Do you have a specific writing style?

I love the use of internal thoughts. While it could be a little head hopping for some readers, I don’t believe that straight narrative in third person can come close to introducing characters. “…The author has created a new narrative format, something I’ve never seen before, with a standard third-person narration, interspersed, lightly, with first-person asides. This makes me think of Eugene O’Neill’s play “Strange Interlude” where internal and external dialogue are blended….” Affiliate of Fantasy Fan Federation, posted on Amazon.

How did you come up with the title?

The title of the novel comes from a scene in the middle of the story: “Yard Sale in the Hollow.” Lacy Dawn, the eleven year old protagonist, an empowered victim of child maltreatment, had organized a team to help her save the universe in exchange for the alien intervention that had been provided to cure her family of mental illnesses and distress. The team was still in its analysis of the threat phase when it went to planet Shptiludrp (Shop Until You Drop), a giant shopping mall that was the center of universal governance. To establish Earth’s right for continued existence, the team had to compete in a standard event involving the negotiation of the best prices, the biggest discounts for merchandise sold in the planet’s shops. After the shopping trip, the merchandise, most of which had unknown identification or purpose to team members, was brought back to Earth and put in the barn. Lacy Dawn decided to have a yard sale to get rid of it. The yard sale grew up into a “Woodstock” by advertising the event on the internet: Rarity from the Hollow – rare and unique merchandise most attractive to connoisseurs of weird stuff. I picked it among a few other options as the title.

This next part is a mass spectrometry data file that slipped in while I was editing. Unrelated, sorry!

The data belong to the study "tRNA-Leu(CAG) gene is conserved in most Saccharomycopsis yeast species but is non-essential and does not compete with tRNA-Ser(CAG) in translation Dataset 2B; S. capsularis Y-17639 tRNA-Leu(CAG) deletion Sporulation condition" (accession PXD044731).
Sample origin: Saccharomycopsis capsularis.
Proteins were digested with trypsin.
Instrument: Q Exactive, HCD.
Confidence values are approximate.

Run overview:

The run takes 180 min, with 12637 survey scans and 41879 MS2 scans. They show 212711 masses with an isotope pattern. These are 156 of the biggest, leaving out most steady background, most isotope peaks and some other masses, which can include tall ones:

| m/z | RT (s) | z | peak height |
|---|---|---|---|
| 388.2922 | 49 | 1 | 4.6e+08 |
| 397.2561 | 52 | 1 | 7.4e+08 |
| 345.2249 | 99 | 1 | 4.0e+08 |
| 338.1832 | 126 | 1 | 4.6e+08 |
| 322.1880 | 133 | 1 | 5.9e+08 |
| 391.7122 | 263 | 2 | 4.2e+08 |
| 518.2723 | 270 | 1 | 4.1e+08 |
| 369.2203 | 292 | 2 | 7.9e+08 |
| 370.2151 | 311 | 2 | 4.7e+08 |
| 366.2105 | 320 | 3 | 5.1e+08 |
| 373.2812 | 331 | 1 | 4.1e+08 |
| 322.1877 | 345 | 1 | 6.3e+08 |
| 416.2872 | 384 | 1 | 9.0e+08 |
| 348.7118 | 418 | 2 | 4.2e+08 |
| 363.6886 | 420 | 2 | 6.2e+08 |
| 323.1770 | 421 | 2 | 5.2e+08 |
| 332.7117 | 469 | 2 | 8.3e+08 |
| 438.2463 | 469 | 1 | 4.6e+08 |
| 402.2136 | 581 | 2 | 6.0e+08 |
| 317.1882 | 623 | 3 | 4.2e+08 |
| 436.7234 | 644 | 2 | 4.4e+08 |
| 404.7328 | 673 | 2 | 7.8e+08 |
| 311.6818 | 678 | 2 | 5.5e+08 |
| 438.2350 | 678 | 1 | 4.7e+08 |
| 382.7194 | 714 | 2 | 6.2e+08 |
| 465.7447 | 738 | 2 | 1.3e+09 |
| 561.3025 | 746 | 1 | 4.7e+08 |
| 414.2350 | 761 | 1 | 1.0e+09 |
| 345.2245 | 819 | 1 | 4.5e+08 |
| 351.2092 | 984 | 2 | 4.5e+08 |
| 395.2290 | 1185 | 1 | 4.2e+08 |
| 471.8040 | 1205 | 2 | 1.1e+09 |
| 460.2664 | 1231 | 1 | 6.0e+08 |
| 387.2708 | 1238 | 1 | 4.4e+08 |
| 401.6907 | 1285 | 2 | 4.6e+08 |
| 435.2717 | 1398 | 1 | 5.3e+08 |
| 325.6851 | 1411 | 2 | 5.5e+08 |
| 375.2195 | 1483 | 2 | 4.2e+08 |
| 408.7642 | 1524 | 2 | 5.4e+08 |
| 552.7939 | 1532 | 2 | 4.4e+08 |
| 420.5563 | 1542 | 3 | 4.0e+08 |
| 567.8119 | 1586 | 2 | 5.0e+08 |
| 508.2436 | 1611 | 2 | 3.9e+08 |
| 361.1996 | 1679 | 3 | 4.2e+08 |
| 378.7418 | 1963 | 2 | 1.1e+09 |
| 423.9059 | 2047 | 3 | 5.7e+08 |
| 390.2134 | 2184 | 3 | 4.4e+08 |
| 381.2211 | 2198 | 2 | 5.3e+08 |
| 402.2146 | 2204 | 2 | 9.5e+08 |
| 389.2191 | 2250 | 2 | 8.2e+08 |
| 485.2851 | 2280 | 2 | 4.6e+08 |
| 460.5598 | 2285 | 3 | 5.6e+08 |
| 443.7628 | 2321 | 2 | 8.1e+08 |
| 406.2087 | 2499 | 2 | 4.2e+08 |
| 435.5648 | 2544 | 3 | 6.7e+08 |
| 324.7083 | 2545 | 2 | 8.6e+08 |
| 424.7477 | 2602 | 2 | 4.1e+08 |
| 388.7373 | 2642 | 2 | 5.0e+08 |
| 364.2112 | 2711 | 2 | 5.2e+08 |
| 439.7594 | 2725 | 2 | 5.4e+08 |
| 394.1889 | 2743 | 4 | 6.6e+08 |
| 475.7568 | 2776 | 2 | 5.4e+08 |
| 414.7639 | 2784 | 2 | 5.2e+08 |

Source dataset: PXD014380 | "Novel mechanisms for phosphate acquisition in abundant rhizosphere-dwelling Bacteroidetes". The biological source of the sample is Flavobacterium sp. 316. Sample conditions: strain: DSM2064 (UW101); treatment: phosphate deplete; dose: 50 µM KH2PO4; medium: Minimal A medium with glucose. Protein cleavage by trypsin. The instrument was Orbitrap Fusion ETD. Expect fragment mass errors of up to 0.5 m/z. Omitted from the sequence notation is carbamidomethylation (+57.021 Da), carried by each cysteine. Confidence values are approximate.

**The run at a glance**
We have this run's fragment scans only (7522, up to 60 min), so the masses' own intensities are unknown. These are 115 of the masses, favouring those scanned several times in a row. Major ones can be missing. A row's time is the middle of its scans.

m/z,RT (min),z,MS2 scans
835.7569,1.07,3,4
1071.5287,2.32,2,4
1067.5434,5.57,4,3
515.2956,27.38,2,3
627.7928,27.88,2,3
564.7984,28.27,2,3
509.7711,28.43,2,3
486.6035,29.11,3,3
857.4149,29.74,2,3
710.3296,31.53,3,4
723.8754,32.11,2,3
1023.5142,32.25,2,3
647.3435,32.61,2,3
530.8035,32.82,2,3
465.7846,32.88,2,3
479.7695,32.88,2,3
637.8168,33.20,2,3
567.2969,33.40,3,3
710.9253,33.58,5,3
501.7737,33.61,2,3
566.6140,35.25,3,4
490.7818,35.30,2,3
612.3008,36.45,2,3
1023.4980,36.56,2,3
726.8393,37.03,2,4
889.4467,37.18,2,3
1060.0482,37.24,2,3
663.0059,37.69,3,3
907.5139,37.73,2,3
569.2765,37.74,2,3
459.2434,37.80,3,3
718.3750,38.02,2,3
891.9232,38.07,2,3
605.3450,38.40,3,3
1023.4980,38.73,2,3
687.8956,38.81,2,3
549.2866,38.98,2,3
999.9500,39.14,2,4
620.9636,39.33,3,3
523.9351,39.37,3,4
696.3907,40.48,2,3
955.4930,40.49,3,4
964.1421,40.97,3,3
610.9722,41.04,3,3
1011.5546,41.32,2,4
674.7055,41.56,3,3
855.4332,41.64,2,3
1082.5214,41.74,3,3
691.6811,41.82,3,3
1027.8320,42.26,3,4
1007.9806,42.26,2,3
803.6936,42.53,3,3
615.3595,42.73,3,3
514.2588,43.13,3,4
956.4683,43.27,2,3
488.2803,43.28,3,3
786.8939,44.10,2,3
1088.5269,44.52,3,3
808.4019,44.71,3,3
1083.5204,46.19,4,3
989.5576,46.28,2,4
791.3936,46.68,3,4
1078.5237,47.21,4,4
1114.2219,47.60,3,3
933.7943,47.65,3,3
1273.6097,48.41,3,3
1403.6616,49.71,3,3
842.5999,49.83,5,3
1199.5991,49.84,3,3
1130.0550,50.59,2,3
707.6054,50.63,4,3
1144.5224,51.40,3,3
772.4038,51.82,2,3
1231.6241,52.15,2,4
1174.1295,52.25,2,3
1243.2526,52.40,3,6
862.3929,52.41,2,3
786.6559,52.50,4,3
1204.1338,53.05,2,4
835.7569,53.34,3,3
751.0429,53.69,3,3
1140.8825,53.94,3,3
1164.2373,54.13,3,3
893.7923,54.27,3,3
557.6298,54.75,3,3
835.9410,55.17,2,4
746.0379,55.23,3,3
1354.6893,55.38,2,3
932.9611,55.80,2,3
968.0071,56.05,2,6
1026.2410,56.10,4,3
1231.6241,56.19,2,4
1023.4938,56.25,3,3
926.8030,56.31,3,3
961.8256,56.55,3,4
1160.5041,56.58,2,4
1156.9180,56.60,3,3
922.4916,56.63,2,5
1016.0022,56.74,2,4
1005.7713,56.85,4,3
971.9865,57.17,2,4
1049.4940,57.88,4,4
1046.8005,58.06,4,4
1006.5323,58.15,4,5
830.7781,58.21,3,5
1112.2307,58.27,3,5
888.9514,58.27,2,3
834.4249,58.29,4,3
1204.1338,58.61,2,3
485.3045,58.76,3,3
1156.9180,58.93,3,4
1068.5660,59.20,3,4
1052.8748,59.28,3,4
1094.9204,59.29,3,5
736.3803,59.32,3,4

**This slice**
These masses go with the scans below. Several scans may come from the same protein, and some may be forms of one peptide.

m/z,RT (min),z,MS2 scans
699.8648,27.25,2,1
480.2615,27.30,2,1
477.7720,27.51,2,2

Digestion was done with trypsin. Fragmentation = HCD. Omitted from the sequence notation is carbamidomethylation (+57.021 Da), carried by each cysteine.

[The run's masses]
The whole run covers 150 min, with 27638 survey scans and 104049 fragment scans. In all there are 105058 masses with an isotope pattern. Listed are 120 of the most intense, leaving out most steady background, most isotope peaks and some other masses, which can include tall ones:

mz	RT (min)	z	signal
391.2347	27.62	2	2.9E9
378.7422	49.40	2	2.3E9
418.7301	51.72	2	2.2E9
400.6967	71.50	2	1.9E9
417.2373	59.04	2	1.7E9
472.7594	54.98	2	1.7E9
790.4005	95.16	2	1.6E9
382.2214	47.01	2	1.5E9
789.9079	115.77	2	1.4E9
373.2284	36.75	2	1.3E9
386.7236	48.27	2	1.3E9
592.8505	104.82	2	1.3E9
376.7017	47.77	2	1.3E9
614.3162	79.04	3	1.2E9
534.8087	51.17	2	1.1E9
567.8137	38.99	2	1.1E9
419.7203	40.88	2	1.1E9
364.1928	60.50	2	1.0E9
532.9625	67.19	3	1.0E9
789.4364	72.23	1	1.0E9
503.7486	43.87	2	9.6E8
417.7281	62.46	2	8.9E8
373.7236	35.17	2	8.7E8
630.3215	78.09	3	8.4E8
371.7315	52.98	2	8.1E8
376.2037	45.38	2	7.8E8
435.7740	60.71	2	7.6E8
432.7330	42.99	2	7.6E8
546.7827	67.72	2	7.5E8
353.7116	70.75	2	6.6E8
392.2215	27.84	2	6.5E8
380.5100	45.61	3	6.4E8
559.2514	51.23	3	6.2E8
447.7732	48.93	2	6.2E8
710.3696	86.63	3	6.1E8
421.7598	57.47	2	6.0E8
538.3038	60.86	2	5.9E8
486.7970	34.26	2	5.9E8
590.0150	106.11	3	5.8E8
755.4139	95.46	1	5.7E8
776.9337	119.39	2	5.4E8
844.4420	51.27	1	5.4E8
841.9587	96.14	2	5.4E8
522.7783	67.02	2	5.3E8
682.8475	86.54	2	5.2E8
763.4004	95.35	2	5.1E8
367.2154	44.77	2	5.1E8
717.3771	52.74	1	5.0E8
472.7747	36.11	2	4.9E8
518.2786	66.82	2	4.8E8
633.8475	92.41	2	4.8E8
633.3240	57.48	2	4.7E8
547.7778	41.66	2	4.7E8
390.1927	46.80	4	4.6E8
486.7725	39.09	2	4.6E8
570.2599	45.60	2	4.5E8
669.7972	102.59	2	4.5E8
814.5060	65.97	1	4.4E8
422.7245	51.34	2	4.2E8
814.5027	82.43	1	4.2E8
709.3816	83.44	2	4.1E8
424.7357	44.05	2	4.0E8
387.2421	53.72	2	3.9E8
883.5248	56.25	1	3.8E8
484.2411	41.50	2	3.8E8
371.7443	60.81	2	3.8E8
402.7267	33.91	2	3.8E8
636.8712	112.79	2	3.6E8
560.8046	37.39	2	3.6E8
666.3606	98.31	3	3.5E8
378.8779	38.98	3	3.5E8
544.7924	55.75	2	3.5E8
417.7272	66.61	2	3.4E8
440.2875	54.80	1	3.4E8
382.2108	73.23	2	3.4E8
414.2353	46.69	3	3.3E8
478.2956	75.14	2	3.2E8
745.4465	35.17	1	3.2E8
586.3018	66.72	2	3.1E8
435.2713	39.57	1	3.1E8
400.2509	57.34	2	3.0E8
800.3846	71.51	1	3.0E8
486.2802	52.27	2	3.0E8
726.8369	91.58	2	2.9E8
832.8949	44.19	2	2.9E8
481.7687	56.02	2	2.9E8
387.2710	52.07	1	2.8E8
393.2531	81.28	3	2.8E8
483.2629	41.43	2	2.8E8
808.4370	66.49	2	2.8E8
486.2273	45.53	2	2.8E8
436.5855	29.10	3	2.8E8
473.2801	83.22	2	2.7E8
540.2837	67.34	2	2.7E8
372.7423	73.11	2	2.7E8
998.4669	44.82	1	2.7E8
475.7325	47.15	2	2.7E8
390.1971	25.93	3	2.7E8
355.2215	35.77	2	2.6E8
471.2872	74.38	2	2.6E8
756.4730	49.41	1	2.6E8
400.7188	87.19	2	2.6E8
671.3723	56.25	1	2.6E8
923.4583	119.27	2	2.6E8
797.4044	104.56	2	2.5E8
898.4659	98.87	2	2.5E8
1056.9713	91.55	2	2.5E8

Is there a message in your novel that you want readers to grasp?

There are many messages in Rarity from the Hollow. I think of it as adult literary social science fiction. The messages will likely not be interpreted by one reader the same as interpreted by another. I don’t write or want to read anything that is “preachy.” Heck, I don’t even think that religious literature, like the pamphlets that one finds on the floors of public toilet stalls, should be so preachy. I wouldn’t want to touch such content, even if it would have been delivered under more sanitary conditions. I want to write about important issues that one person may think support a particular position but the next reader finds the opposite. I don’t have the answers to the most important questions and challenges that humans face.
Rarity from the Hollow addressed: poverty, domestic violence, child maltreatment, local and intergalactic economics, mental health concerns – including PTSD experienced by Veterans and the medicinal use of marijuana for treatment of Bipolar Disorder, Capitalism, and touched on the role of Jesus: “Jesus is everybody’s friend, not just humans.” These messages do not advocate for anything specific. In my opinion, it is critical that such messages be in every piece of literature, even comics and erotica, but each of us have to find truths within our own hearts and minds.